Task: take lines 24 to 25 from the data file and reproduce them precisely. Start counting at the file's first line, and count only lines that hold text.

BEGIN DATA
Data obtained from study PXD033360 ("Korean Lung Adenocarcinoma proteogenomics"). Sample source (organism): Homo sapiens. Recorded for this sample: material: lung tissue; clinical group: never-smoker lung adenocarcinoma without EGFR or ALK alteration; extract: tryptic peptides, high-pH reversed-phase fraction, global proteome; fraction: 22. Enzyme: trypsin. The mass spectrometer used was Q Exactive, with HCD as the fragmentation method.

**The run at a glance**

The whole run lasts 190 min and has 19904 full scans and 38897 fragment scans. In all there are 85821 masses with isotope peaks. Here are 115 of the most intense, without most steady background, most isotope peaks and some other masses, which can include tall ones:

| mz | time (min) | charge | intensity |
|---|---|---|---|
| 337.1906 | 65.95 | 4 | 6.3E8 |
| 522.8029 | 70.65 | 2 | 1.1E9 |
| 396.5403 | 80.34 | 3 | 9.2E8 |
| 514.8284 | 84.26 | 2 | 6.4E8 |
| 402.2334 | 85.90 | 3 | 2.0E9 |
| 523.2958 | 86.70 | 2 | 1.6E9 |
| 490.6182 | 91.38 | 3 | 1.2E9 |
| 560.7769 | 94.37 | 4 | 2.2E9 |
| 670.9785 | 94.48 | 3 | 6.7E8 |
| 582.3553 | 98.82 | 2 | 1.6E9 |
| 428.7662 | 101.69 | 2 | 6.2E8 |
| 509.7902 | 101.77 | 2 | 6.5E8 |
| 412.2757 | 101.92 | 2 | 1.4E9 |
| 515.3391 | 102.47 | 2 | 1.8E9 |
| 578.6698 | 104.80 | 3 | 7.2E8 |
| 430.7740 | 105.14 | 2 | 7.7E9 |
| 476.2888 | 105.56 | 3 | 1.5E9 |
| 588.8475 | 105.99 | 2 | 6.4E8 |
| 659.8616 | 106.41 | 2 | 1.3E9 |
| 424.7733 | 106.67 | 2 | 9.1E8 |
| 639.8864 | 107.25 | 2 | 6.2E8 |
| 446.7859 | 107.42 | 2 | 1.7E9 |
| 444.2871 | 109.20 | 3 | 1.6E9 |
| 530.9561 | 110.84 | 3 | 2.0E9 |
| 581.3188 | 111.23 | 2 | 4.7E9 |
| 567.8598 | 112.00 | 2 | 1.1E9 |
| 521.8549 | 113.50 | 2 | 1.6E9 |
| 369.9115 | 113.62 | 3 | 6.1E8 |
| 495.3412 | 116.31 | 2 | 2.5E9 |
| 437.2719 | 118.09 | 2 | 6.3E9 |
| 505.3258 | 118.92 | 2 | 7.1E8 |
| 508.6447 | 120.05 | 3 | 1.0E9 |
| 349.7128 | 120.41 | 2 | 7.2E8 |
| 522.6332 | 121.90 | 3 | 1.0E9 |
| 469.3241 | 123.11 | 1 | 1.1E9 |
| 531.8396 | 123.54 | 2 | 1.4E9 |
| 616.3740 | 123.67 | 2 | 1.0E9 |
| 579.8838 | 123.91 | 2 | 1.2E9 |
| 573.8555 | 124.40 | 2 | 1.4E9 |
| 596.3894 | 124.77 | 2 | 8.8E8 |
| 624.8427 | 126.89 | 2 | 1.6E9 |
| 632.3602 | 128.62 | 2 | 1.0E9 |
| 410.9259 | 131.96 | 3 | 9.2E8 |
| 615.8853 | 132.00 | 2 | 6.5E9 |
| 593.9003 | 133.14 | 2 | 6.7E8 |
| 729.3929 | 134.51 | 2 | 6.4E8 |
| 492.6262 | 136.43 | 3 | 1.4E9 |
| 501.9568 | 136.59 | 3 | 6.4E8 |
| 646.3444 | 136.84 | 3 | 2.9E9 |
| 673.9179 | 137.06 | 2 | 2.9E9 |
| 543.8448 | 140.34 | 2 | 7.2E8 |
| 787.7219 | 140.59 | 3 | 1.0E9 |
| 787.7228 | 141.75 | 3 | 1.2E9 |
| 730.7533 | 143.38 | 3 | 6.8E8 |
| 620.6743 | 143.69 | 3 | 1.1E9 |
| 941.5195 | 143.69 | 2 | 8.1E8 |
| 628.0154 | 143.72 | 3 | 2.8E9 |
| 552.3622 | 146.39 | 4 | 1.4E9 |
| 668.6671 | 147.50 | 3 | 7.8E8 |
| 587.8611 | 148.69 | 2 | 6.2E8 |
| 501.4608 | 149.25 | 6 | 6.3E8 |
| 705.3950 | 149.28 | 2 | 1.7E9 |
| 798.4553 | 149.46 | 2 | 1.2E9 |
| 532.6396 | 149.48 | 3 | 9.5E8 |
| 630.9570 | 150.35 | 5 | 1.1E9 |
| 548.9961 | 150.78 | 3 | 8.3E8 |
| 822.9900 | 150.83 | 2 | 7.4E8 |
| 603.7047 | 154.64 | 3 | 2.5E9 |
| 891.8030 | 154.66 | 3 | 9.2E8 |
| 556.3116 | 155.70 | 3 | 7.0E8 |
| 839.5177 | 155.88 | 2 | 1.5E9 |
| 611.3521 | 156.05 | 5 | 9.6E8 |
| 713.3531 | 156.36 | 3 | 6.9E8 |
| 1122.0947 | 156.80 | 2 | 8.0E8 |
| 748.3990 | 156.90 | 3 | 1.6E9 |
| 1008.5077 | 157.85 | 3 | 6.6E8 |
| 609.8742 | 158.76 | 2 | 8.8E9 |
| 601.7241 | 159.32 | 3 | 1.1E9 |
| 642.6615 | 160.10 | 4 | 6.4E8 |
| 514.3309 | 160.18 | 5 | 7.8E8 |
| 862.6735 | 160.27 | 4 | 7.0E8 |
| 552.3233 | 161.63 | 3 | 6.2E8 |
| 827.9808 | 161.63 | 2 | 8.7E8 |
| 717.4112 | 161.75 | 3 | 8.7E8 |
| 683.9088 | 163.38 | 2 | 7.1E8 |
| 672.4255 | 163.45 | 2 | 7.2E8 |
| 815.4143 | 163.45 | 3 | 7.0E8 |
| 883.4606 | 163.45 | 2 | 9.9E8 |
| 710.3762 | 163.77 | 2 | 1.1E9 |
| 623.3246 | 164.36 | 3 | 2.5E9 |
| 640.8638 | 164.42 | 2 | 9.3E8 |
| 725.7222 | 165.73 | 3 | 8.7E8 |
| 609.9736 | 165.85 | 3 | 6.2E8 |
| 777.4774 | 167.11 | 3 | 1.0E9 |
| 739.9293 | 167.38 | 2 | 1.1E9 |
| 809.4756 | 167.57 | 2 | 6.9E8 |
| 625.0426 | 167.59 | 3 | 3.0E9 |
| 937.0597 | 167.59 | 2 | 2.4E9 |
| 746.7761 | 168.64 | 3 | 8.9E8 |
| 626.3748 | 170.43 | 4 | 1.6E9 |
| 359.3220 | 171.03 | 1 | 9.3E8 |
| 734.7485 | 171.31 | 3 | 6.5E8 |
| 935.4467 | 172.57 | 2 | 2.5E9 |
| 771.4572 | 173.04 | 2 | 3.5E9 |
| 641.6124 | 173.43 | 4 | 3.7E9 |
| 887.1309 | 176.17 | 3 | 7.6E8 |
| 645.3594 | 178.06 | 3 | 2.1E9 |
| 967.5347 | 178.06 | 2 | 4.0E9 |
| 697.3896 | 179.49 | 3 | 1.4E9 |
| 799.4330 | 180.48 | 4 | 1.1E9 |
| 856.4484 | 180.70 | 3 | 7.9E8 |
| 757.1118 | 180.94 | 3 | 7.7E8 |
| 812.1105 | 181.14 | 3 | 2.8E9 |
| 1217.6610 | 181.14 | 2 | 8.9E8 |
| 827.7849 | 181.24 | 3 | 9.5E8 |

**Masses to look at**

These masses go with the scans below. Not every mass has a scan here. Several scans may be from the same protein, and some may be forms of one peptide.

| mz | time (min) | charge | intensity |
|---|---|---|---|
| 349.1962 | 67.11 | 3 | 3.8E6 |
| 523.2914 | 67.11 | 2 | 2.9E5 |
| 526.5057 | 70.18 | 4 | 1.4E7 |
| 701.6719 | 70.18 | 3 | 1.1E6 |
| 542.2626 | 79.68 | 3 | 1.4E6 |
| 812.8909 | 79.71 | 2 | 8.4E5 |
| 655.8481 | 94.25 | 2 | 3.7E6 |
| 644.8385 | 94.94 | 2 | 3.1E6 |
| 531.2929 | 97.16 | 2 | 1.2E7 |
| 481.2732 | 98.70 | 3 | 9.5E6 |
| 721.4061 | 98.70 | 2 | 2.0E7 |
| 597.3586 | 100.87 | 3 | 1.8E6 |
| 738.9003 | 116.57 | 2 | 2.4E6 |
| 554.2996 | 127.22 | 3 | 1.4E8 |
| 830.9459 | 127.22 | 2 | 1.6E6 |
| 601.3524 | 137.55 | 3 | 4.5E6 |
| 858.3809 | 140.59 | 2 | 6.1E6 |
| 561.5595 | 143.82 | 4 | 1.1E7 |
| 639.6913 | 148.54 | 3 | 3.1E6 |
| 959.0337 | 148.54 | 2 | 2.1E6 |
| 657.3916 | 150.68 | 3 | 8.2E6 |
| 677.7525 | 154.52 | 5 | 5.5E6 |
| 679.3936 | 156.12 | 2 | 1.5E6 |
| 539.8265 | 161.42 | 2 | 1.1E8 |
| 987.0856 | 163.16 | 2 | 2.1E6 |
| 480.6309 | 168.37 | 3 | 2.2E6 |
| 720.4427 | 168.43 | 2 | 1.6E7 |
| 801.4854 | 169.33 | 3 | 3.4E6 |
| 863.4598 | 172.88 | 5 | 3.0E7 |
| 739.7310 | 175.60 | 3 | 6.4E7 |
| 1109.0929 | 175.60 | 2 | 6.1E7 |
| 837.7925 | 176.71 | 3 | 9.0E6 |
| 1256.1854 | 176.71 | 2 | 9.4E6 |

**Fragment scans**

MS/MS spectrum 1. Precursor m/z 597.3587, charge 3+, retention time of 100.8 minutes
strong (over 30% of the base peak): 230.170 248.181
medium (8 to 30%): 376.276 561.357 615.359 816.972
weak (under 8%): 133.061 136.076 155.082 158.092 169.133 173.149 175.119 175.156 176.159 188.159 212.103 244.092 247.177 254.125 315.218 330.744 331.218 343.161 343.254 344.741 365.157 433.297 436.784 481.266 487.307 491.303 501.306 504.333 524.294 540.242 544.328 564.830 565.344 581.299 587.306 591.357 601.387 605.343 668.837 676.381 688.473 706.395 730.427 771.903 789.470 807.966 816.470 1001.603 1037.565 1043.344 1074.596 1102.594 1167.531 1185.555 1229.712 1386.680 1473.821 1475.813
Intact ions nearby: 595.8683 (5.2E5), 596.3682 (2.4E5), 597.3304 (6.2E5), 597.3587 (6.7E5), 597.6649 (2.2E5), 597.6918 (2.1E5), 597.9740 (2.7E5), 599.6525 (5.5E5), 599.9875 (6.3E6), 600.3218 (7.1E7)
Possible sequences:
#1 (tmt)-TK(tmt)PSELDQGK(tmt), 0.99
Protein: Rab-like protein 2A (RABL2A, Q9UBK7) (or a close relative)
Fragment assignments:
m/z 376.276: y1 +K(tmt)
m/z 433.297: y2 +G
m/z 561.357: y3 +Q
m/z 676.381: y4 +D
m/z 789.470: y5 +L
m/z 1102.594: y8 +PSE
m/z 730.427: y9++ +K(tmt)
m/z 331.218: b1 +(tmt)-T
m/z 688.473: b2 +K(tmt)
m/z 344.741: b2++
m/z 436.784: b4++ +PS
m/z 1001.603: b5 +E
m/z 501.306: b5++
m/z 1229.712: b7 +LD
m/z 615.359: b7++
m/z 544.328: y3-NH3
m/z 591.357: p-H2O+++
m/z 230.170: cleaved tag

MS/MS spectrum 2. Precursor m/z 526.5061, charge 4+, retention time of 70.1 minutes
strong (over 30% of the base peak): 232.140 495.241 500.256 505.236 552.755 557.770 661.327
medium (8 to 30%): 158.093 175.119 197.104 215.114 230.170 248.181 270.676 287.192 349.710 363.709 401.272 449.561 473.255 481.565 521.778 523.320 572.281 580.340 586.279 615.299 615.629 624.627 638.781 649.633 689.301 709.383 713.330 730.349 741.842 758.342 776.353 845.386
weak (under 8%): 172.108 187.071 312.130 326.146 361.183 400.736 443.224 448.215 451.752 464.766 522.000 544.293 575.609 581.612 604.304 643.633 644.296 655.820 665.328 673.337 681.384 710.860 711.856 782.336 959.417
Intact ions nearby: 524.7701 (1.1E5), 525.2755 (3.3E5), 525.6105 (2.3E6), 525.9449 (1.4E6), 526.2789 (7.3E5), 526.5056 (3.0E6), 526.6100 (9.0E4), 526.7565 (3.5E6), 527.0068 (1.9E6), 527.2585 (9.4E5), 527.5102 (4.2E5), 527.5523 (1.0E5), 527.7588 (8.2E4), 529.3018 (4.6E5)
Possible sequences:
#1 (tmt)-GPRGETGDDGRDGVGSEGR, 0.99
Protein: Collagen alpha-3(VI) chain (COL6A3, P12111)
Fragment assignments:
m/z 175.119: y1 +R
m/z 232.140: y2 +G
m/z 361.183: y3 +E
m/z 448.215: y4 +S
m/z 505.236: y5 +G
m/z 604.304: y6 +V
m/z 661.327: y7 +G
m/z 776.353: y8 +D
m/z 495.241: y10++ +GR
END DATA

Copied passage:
| 659.8616 | 106.41 | 2 | 1.3E9 |
| 424.7733 | 106.67 | 2 | 9.1E8 |